Denny's has never claimed that it serves only health-food, and nutrition facts about its food are available on its web site.
But that hasn't stopped the notoriously-unreliable Center for Science in the Public Interest from bringing a frivolous lawsuit against Denny's over its food, claiming that it is defrauding the public by serving food that has more than a day's supply of sodium. This lawsuit, known as DeBenedetto v. Denny’s, was filed on July 23 in Middlesex County, New Jersey. Hopefully, the judge will impose sanctions on CSPI's lawyers for bringing this suit.
At the heart of CSPI's complaint are its unfounded assumptions that (a) all restaurants imply that their food “has no more sodium than a meal at other restaurants,” and (b) that a typical restaurant’s food has no more salt than a person should consume in a day, such that a restaurant’s food doesn’t “contain more sodium than a person should consume in a day."
Neither assumption makes any sense. Many common food items in grocery stores have more than a day’s supply of salt. One V-8 has nearly half a day’s supply of salt. Many frozen dinners have more than a day’s supply of salt. Why would anyone expect restaurant fare to be healthier? (Many expensive, snobby, high-brow restaurants serve saltier food than what Denny's serves inexpensively and quickly to America's working-class and middle-class people.) There is no limit on who can be sued if this suit were to succeed.
Moreover, expecting all restaurants to have less than or exactly equal to the average restaurant's salt content is as unrealistic as harboring the Lake Wobegon fantasy that all children are above average. Some cuisines are just saltier than others.
If this assumption were accepted, it would be a one-way ratchet that would force all restaurants to steadily reduce their salt content to constantly remain at or below the average of their competitors in salt content. Food would become as bland as cardboard.
And, yet, these are the delusions harbored in CSPI's court complaint, which contains the following paragraphs:
"48. Plaintiff and New Jersey Consumers have purchased and consumed Denny's meals without knowing about the presence of excessive amounts of sodium. Plaintiff and New Jersey Consumers reasonably assume that a meal at Denny's has no more sodium than a meal at other restaurants. As detailed above, this assumption is reasonable, but incorrect, because Denny's hides the truth about its high sodium levels.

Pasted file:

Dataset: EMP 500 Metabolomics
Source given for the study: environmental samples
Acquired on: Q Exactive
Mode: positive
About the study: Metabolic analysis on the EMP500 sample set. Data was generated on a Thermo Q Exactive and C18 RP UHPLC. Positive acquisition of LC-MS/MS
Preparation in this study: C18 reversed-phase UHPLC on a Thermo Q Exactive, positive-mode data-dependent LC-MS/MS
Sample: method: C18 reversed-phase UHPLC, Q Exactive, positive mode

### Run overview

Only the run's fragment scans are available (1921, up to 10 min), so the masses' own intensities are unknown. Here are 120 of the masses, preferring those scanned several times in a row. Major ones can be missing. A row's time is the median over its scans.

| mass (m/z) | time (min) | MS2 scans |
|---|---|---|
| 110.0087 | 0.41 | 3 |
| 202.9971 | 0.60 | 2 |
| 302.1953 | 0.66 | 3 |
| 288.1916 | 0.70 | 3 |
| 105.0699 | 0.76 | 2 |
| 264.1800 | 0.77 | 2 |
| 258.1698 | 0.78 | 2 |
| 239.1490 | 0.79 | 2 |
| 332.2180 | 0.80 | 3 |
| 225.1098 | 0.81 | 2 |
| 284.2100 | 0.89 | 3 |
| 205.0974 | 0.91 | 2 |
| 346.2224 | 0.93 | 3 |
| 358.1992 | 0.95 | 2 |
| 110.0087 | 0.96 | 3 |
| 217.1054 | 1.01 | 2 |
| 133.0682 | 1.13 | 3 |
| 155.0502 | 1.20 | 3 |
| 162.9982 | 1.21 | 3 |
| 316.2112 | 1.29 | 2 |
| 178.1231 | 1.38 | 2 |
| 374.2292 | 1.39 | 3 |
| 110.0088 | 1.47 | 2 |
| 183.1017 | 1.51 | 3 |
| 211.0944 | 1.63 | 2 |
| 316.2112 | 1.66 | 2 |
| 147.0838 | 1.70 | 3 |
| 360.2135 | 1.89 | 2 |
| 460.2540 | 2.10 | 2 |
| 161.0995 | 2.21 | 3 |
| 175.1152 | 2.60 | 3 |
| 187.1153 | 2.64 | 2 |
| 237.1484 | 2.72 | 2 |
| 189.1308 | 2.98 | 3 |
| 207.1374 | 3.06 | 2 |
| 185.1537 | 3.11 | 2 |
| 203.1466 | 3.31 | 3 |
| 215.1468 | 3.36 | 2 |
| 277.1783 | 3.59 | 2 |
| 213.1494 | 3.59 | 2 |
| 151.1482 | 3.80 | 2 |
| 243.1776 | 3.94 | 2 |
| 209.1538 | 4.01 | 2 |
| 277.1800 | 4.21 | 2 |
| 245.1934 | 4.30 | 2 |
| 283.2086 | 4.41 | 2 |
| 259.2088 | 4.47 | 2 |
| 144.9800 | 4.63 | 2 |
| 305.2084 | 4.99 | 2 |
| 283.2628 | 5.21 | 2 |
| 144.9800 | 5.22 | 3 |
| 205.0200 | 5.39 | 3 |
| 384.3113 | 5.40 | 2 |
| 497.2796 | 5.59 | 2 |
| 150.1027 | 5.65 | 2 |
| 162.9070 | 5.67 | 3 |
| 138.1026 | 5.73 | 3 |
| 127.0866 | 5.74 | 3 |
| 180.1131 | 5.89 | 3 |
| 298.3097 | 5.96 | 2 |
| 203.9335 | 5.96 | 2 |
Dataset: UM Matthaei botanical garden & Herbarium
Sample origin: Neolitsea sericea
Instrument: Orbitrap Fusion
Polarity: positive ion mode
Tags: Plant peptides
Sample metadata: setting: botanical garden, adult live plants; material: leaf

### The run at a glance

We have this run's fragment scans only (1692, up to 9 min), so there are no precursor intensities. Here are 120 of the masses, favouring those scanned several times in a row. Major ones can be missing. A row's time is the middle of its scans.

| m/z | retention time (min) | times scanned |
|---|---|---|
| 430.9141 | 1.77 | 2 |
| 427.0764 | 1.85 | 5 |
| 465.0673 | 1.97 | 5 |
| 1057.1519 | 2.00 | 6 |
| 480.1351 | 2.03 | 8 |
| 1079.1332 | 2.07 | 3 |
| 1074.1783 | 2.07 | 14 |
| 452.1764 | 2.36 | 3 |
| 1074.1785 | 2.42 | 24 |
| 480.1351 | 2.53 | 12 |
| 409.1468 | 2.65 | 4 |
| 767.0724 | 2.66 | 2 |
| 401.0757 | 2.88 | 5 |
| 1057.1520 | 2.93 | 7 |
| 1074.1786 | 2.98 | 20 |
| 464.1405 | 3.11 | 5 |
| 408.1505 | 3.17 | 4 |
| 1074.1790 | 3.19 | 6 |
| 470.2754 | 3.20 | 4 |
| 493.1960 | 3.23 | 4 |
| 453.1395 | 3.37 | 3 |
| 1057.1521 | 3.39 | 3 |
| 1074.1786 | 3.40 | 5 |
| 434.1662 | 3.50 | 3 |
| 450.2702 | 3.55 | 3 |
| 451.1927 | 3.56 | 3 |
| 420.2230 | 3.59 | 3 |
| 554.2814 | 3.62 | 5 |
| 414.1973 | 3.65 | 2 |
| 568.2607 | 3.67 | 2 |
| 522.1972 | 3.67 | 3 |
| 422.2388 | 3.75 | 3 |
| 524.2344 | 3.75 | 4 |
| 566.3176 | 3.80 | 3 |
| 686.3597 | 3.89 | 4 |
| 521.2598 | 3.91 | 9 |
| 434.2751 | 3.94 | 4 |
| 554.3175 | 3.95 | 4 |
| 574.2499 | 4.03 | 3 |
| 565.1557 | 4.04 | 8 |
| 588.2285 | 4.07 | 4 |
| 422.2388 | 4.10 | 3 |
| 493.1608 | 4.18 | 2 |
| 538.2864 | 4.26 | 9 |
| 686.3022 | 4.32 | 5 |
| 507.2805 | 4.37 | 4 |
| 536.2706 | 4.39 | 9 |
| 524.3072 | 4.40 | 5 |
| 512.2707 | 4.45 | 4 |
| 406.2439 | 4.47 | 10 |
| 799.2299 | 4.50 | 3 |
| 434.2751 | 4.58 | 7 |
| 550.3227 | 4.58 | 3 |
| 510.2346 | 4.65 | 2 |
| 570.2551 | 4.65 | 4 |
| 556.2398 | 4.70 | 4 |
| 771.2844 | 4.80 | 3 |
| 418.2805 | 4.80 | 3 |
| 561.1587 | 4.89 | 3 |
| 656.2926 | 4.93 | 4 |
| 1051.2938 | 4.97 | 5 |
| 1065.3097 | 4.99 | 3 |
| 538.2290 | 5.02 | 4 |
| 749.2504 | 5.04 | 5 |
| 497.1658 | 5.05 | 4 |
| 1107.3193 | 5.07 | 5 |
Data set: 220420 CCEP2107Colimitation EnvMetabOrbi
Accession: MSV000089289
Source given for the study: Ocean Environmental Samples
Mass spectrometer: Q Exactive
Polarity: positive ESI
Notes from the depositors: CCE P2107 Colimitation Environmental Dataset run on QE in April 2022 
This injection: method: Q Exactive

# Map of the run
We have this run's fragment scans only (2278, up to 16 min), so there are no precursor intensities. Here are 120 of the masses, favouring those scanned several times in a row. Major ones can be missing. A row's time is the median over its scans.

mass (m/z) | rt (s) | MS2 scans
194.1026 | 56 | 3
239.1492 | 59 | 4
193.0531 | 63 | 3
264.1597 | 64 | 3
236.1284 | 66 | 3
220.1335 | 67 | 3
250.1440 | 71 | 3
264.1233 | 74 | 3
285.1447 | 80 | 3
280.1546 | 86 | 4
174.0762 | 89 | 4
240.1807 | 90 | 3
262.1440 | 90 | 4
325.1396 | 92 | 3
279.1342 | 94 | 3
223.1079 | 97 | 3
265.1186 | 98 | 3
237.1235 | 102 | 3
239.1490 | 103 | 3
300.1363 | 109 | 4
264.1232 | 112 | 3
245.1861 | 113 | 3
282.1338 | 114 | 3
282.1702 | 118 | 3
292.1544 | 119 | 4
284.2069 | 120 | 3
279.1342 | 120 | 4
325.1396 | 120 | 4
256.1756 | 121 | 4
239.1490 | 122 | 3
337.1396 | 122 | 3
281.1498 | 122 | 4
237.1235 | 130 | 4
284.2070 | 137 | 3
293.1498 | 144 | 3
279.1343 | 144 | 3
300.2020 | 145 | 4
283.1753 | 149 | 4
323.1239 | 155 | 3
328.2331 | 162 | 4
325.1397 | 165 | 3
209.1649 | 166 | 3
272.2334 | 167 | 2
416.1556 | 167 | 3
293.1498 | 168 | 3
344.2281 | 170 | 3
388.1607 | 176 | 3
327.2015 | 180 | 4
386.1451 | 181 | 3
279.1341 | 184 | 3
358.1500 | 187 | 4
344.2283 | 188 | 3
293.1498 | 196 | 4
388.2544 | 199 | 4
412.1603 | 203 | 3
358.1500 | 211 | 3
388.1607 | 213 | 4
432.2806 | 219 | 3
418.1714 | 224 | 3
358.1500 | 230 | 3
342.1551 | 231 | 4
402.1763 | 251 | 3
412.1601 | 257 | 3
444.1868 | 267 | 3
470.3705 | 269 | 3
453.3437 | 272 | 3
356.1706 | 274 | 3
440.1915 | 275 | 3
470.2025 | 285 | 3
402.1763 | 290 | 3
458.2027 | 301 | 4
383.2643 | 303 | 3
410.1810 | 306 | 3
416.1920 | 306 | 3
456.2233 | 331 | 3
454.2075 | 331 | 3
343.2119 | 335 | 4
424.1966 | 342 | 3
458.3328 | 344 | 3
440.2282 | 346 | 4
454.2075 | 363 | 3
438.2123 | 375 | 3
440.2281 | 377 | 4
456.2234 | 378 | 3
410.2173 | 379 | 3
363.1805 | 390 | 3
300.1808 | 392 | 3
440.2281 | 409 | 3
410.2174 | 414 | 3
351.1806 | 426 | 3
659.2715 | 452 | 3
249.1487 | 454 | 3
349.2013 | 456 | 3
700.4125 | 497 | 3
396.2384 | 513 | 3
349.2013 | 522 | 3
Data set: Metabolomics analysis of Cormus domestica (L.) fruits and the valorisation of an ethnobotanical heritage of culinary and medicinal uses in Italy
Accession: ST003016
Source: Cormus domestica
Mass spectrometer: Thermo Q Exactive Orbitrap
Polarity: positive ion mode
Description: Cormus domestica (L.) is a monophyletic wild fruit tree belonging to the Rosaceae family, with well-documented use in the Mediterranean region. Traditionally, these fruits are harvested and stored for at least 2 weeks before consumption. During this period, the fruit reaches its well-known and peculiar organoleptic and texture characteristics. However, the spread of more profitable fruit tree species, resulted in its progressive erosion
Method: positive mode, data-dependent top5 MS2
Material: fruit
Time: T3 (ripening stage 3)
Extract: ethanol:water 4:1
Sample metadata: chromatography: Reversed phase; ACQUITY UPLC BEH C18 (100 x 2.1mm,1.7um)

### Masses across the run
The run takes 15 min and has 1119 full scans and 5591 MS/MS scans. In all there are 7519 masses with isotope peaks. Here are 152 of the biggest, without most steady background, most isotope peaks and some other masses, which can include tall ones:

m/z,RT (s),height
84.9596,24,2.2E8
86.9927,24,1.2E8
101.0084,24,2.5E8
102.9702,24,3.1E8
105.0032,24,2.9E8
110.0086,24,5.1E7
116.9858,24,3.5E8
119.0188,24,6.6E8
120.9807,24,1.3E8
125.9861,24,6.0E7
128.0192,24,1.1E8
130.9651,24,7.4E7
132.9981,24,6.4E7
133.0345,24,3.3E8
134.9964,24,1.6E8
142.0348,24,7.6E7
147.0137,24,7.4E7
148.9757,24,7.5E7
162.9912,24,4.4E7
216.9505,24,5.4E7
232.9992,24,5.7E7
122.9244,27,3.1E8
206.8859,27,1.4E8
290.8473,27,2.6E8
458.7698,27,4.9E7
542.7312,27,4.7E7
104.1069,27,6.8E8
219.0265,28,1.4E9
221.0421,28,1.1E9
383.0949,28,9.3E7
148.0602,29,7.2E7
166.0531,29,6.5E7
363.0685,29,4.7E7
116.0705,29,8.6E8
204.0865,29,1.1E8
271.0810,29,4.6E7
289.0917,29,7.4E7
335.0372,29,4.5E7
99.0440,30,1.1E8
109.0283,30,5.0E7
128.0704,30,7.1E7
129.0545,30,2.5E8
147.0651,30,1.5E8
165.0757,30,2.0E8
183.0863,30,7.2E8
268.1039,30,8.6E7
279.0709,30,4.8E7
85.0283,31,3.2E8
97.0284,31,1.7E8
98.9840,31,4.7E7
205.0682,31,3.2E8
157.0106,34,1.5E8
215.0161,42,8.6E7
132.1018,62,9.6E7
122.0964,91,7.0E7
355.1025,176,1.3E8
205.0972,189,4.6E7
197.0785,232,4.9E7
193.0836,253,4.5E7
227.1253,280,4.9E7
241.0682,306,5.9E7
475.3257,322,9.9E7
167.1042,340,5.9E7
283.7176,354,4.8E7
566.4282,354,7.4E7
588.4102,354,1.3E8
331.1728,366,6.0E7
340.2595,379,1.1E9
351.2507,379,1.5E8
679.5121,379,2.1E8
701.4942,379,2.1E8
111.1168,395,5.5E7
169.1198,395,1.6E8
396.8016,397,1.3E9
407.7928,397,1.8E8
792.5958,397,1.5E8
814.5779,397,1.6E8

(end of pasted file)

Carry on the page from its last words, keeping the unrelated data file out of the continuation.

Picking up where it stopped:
49. The omission of the information that certain meals at Denny's contain more sodium than a person should consume in an entire day – and that some people should consume in a few days – is misleading. That conduct violates the rights of the Plaintiff and New Jersey Consumers protected by the CFA."
How could consumers assume anything of the sort? How could they not taste the salt in the food?
My wife likes Denny's, especially its club sandwiches, and its reasonable prices. When she first immigrated to America, Denny's was one of the few restaurants she could ever afford to eat at, given her working-class roots. She was well aware that what she ordered was salty. A little extra salt in restaurant food is not a problem for most people, unless, perhaps, they not only have health problems aggravated by sodium, but also are so lazy that, despite those problems, they nevertheless eat out all the time rather than cooking their own meals, even though they could save money by cooking their own meals, as I did when I was younger and had little money to spend.
The Center for Science in the Public Interest (CSPI) is one of the most unreliable sources of nutritional information, having once taught that trans fats were safer than saturated fat.
It has helped to blur the distinction between unhealthy and normal foods over the years, by denigrating normal food items such as baked potatoes, hamburgers, pizza, pork chops, and bacon as unhealthy. Never mind that a baked potato has only 100 calories, gives you 30 percent of your day's supply of vitamin C (more than a banana), some protein, and many important minerals — and that potatoes are so cheap that even a person of modest means can afford them. The potato saved generations of impoverished Irish, German, and Russian farmers from starvation and diseases related to nutritional deficiencies. (By the way, I lost 10 pounts while working at McDonalds during Summer of 1988, during a 10-week period in which I subsisted largely on the hamburgers I ate for free as an employee).
CSPI's list last year of eight supposedly awful restaurant foods both blurred the distinction between healthy and unhealthy foods, and shows ignorance of basic math. Along with some disgusting concoctions that were loaded with fat and have few nutrients, its list includes a couple dishes that are fairly healthy, such as the Twice-Baked Lasagna with Meatballs at Romano's Macaroni Grill.
CSPI faulted the Twice-Baked Lasagna for having twice the fat of most other restaurant lasagnas. But that's only natural, because it's a relatively large lasagna — nearly 1360 calories. It also has much more protein than most restaurant lasagnas.
CSPI pointed to no evidence that the Twice-Baked Lasagna has a significantly unhealthier ratio than the typical restaurant lasagna, either in terms of the ratio of fat to protein, or fat to total calories. The Twice-Baked Lasagna has about your daily fat intake, but it also gives you about half your daily calorie needs. It's a large lasagna, not an unhealthy lasagna. If you were hungry, wouldn't you rather be served a large lasagna than a small one?